Another mother shielding her son from the throes of death is one of the two harlots, both of whom had just given birth in the same house that they shared; they came before King Solomon in Jerusalem to decide who among the two was the mother of the one baby who lived through his first night, and who of the two mothers lost her baby during that night.  Each of the two mothers argued before the Israelite monarch that she was the real mother of the living baby boy, and that the dead one belonged to the other.  In the absence of witnesses who would testify and aid King Solomon in meting out a just verdict, the king decided that the living baby should be cut lengthwise, with each pleading mother to ''receive'' one half of the child. 

[Picture: In the absence of witnesses who would testify and aid King Solomon in meting out a just verdict, the king decided that the living baby should be cut lengthwise, with each pleading mother to ''receive'' one half of the child. free bible images]

It was then that the living baby's real mother, out of motherly love and compassion for her baby, appealed to the king to hand over her own living baby to her antagonist.  This radical selfless sacrifice of her maternity meant that another woman, even if her malicious co-litigant, would raise her child, rather than see him cut down according to the king's sentence. When the other woman embraced the king's original decision, Solomon knew who the real mother was and had her child handed over to her. 

Which brings us back to Jochebed, another Israelite mother who is willing to sacrifice her own motherhood as long as her child will live.  Indeed, that was Jochebed's very intent when she no longer was able to hide him after his third month, and thus protect him from the Pharaoh's decree to his people to cast every Hebrew baby boy into the river.  She, therefore, made a buoyant basket and placed her baby in it. Jochebed hoped that in leaving her son by the bulrushes near the Nile's bank he would be discovered by an Egyptian who might adopt and raise him as her own child; as an Egyptian that is, even if not as a Hebrew.  (This enormous dilemma would be experienced by many Jewish parents of young children in Poland during World War 2, prior to their expulsion to a ghetto, whether to deposit their children with nunneries and monasteries, knowing that if they did not return to claim their children they would be lost to the Jewish people though they will live.)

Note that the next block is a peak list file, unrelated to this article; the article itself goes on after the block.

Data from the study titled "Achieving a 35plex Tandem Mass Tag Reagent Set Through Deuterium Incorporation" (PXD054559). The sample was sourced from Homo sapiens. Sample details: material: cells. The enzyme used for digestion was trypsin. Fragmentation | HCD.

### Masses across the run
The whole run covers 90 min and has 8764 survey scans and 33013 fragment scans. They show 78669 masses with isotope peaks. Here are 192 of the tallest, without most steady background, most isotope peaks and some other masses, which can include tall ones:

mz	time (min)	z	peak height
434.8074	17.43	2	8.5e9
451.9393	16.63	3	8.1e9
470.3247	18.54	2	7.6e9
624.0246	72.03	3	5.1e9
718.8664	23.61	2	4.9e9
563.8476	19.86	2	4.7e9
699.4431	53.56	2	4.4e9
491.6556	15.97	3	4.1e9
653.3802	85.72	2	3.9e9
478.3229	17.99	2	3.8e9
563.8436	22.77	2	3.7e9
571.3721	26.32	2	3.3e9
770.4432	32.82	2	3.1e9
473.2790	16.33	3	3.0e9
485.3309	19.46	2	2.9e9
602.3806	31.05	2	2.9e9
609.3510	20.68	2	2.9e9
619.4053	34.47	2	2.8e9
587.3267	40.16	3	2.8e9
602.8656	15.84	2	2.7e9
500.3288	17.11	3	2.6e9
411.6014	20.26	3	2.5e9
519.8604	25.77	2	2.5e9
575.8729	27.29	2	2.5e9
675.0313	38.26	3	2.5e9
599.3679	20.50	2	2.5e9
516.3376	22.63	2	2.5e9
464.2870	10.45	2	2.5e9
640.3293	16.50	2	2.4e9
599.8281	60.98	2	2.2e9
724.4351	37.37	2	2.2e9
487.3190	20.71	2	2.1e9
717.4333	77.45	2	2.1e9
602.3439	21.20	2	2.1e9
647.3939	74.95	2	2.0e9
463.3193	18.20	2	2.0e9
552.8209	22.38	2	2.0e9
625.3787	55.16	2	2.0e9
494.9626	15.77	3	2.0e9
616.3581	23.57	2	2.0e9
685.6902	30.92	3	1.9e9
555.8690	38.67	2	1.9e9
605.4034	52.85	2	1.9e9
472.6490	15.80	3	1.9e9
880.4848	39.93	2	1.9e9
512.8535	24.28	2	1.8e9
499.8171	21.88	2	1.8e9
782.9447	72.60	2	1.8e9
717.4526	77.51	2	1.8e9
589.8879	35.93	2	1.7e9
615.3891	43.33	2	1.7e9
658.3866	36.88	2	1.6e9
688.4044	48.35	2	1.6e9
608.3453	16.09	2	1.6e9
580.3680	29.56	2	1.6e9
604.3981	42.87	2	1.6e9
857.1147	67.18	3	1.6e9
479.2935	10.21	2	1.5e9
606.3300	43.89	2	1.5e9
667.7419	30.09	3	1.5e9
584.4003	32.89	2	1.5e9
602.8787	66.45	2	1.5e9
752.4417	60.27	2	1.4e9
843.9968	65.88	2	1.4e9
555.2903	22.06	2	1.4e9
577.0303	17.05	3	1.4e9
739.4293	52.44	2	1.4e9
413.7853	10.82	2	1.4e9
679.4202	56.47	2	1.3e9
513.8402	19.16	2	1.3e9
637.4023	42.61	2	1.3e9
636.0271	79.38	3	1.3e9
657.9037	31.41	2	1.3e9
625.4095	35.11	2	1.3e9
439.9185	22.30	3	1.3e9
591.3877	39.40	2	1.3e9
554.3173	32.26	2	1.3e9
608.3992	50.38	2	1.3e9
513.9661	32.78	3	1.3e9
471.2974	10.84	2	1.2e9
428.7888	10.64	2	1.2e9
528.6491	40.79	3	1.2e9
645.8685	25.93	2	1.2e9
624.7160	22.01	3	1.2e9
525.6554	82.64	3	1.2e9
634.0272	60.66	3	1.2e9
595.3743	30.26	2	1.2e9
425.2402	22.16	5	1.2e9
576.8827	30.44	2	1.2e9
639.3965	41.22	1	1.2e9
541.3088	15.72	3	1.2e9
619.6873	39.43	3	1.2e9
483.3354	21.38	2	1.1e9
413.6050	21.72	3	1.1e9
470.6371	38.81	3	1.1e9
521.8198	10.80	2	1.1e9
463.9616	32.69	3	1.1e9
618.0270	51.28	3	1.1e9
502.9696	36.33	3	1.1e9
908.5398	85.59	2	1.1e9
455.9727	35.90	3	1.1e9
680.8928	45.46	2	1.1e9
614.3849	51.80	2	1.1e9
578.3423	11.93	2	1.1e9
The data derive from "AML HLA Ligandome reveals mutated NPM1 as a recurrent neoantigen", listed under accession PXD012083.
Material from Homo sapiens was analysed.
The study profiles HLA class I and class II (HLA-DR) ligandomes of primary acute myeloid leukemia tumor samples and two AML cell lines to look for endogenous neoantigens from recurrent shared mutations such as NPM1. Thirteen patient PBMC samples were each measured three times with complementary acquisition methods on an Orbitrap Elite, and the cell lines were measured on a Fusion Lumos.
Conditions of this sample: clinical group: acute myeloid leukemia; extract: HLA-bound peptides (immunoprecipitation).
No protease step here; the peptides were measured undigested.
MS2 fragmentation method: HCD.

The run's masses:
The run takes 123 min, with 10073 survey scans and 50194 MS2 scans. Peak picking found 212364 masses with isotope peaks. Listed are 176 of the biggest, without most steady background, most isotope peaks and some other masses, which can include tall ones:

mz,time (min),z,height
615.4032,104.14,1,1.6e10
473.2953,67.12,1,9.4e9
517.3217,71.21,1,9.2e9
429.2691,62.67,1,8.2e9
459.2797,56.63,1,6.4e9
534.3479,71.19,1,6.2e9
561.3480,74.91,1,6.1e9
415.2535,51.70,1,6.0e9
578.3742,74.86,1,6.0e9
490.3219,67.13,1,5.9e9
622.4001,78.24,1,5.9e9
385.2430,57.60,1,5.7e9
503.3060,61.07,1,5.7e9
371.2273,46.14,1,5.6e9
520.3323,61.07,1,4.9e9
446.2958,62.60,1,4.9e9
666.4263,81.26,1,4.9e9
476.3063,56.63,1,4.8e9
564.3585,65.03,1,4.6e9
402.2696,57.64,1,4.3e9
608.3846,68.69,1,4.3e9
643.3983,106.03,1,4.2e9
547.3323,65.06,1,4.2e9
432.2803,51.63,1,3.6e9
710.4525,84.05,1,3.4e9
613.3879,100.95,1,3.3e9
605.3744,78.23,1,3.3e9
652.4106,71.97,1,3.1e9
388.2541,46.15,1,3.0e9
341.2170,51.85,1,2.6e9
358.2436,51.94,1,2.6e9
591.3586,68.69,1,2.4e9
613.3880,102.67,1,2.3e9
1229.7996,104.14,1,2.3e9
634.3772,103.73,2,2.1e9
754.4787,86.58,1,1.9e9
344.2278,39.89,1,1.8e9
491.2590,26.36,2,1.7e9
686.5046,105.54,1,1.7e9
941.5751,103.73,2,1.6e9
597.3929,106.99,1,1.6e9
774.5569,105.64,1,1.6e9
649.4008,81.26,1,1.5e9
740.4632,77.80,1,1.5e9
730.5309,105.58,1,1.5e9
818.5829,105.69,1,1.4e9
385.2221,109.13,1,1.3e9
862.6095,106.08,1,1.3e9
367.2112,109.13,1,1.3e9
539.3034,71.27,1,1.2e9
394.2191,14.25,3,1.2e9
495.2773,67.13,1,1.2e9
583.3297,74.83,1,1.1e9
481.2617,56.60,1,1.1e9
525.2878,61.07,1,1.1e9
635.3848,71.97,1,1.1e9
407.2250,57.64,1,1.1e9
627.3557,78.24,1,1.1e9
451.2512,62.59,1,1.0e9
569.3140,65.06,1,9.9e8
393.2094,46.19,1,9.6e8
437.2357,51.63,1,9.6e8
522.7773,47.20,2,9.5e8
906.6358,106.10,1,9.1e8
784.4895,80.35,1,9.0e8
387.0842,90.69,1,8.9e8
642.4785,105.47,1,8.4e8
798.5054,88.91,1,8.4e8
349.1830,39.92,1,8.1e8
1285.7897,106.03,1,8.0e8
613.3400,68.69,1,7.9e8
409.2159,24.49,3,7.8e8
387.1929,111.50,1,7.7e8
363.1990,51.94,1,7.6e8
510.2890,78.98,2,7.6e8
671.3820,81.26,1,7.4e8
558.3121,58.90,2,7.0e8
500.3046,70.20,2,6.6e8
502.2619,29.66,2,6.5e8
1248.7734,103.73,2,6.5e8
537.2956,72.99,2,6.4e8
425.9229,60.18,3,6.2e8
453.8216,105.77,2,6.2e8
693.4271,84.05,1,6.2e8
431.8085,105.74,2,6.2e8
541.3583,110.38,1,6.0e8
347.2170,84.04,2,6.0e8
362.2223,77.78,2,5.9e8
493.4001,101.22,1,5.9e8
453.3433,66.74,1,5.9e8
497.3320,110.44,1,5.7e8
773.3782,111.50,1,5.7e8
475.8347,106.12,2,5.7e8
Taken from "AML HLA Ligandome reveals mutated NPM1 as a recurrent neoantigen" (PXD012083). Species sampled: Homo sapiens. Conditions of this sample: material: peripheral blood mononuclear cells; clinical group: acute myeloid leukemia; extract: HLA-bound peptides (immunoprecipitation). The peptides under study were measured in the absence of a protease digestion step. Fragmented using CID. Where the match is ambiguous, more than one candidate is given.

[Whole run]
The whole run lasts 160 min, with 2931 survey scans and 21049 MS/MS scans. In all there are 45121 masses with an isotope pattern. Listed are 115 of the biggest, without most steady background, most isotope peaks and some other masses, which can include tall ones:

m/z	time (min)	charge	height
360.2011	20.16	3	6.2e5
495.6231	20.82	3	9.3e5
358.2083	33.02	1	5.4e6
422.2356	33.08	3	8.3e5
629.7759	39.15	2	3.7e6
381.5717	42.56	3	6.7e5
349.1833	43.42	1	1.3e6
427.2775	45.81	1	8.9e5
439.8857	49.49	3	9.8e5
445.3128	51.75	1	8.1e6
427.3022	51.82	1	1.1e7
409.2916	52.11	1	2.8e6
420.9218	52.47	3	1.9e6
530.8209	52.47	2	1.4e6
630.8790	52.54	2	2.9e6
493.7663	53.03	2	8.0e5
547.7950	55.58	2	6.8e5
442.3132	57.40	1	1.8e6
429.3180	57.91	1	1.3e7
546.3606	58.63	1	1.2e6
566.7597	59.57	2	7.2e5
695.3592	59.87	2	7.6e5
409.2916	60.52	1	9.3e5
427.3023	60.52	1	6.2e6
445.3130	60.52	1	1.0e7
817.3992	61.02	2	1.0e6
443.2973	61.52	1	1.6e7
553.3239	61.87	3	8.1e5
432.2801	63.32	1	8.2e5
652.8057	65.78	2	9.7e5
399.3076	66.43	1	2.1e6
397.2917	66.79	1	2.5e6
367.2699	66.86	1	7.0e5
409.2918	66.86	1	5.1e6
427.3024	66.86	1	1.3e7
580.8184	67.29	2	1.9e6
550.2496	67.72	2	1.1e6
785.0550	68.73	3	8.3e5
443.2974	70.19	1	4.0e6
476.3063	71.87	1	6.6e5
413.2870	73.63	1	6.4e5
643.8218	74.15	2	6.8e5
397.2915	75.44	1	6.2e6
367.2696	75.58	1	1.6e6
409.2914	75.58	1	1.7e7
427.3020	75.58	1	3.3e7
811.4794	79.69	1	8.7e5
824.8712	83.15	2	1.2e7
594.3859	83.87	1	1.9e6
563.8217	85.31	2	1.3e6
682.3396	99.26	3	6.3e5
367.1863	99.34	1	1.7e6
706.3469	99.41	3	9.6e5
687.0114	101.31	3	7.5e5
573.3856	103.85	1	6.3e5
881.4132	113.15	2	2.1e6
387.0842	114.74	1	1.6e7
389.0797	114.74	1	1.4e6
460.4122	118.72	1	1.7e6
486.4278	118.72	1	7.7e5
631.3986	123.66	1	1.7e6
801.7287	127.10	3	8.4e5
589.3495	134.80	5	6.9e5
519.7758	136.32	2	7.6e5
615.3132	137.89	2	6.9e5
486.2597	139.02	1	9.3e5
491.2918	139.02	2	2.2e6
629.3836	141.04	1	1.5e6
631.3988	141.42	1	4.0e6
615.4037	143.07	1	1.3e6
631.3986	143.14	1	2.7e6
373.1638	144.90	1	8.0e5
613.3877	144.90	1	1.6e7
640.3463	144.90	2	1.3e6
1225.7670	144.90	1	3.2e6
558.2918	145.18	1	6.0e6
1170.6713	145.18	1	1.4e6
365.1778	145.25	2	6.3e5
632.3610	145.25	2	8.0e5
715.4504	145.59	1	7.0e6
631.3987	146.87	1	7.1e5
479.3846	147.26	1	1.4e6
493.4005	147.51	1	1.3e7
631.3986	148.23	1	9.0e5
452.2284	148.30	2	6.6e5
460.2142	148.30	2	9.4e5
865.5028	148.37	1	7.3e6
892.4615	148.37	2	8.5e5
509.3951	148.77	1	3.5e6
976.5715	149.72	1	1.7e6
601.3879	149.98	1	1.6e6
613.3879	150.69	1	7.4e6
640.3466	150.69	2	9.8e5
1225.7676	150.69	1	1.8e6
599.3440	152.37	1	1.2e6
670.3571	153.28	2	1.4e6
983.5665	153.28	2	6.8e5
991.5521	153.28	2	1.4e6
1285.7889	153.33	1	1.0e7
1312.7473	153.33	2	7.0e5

Indeed, given Moses' authentic Egyptian name  (Mose, i.e., ''one who is born'' and hence ''son'', as Robert Alter posits) given to him by his adoptive mother, as well as Moses' later overall self-identification as an Egyptian (alluded to in Exodus 2:19, 22), the immensity of Jochebed's selfless radical solution is self-evident -- let my child live even if raised by an Egyptian.

[For articles on the “Sabbath of SHMOT" in Hebrew, click here]

[The immensity of Jochebed's selfless radical solution is self-evident -- let my child live even if raised by an Egyptian. free bible images]

*And that is why Jochebed did not name her baby for she was preparing herself mentally to part from him; naming her son would make the separation enormously harder, even if such a name would be superseded by the child's adoptive mother.

מצאת טעות בכתבה? הבחנת בהפרה של זכויות יוצרים? נתקלת בדבר מה שאיננו ראוי? אנא דווח לנו!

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Yossi Feintuch: Forsaking motherhood for the sake of the child – biblical examples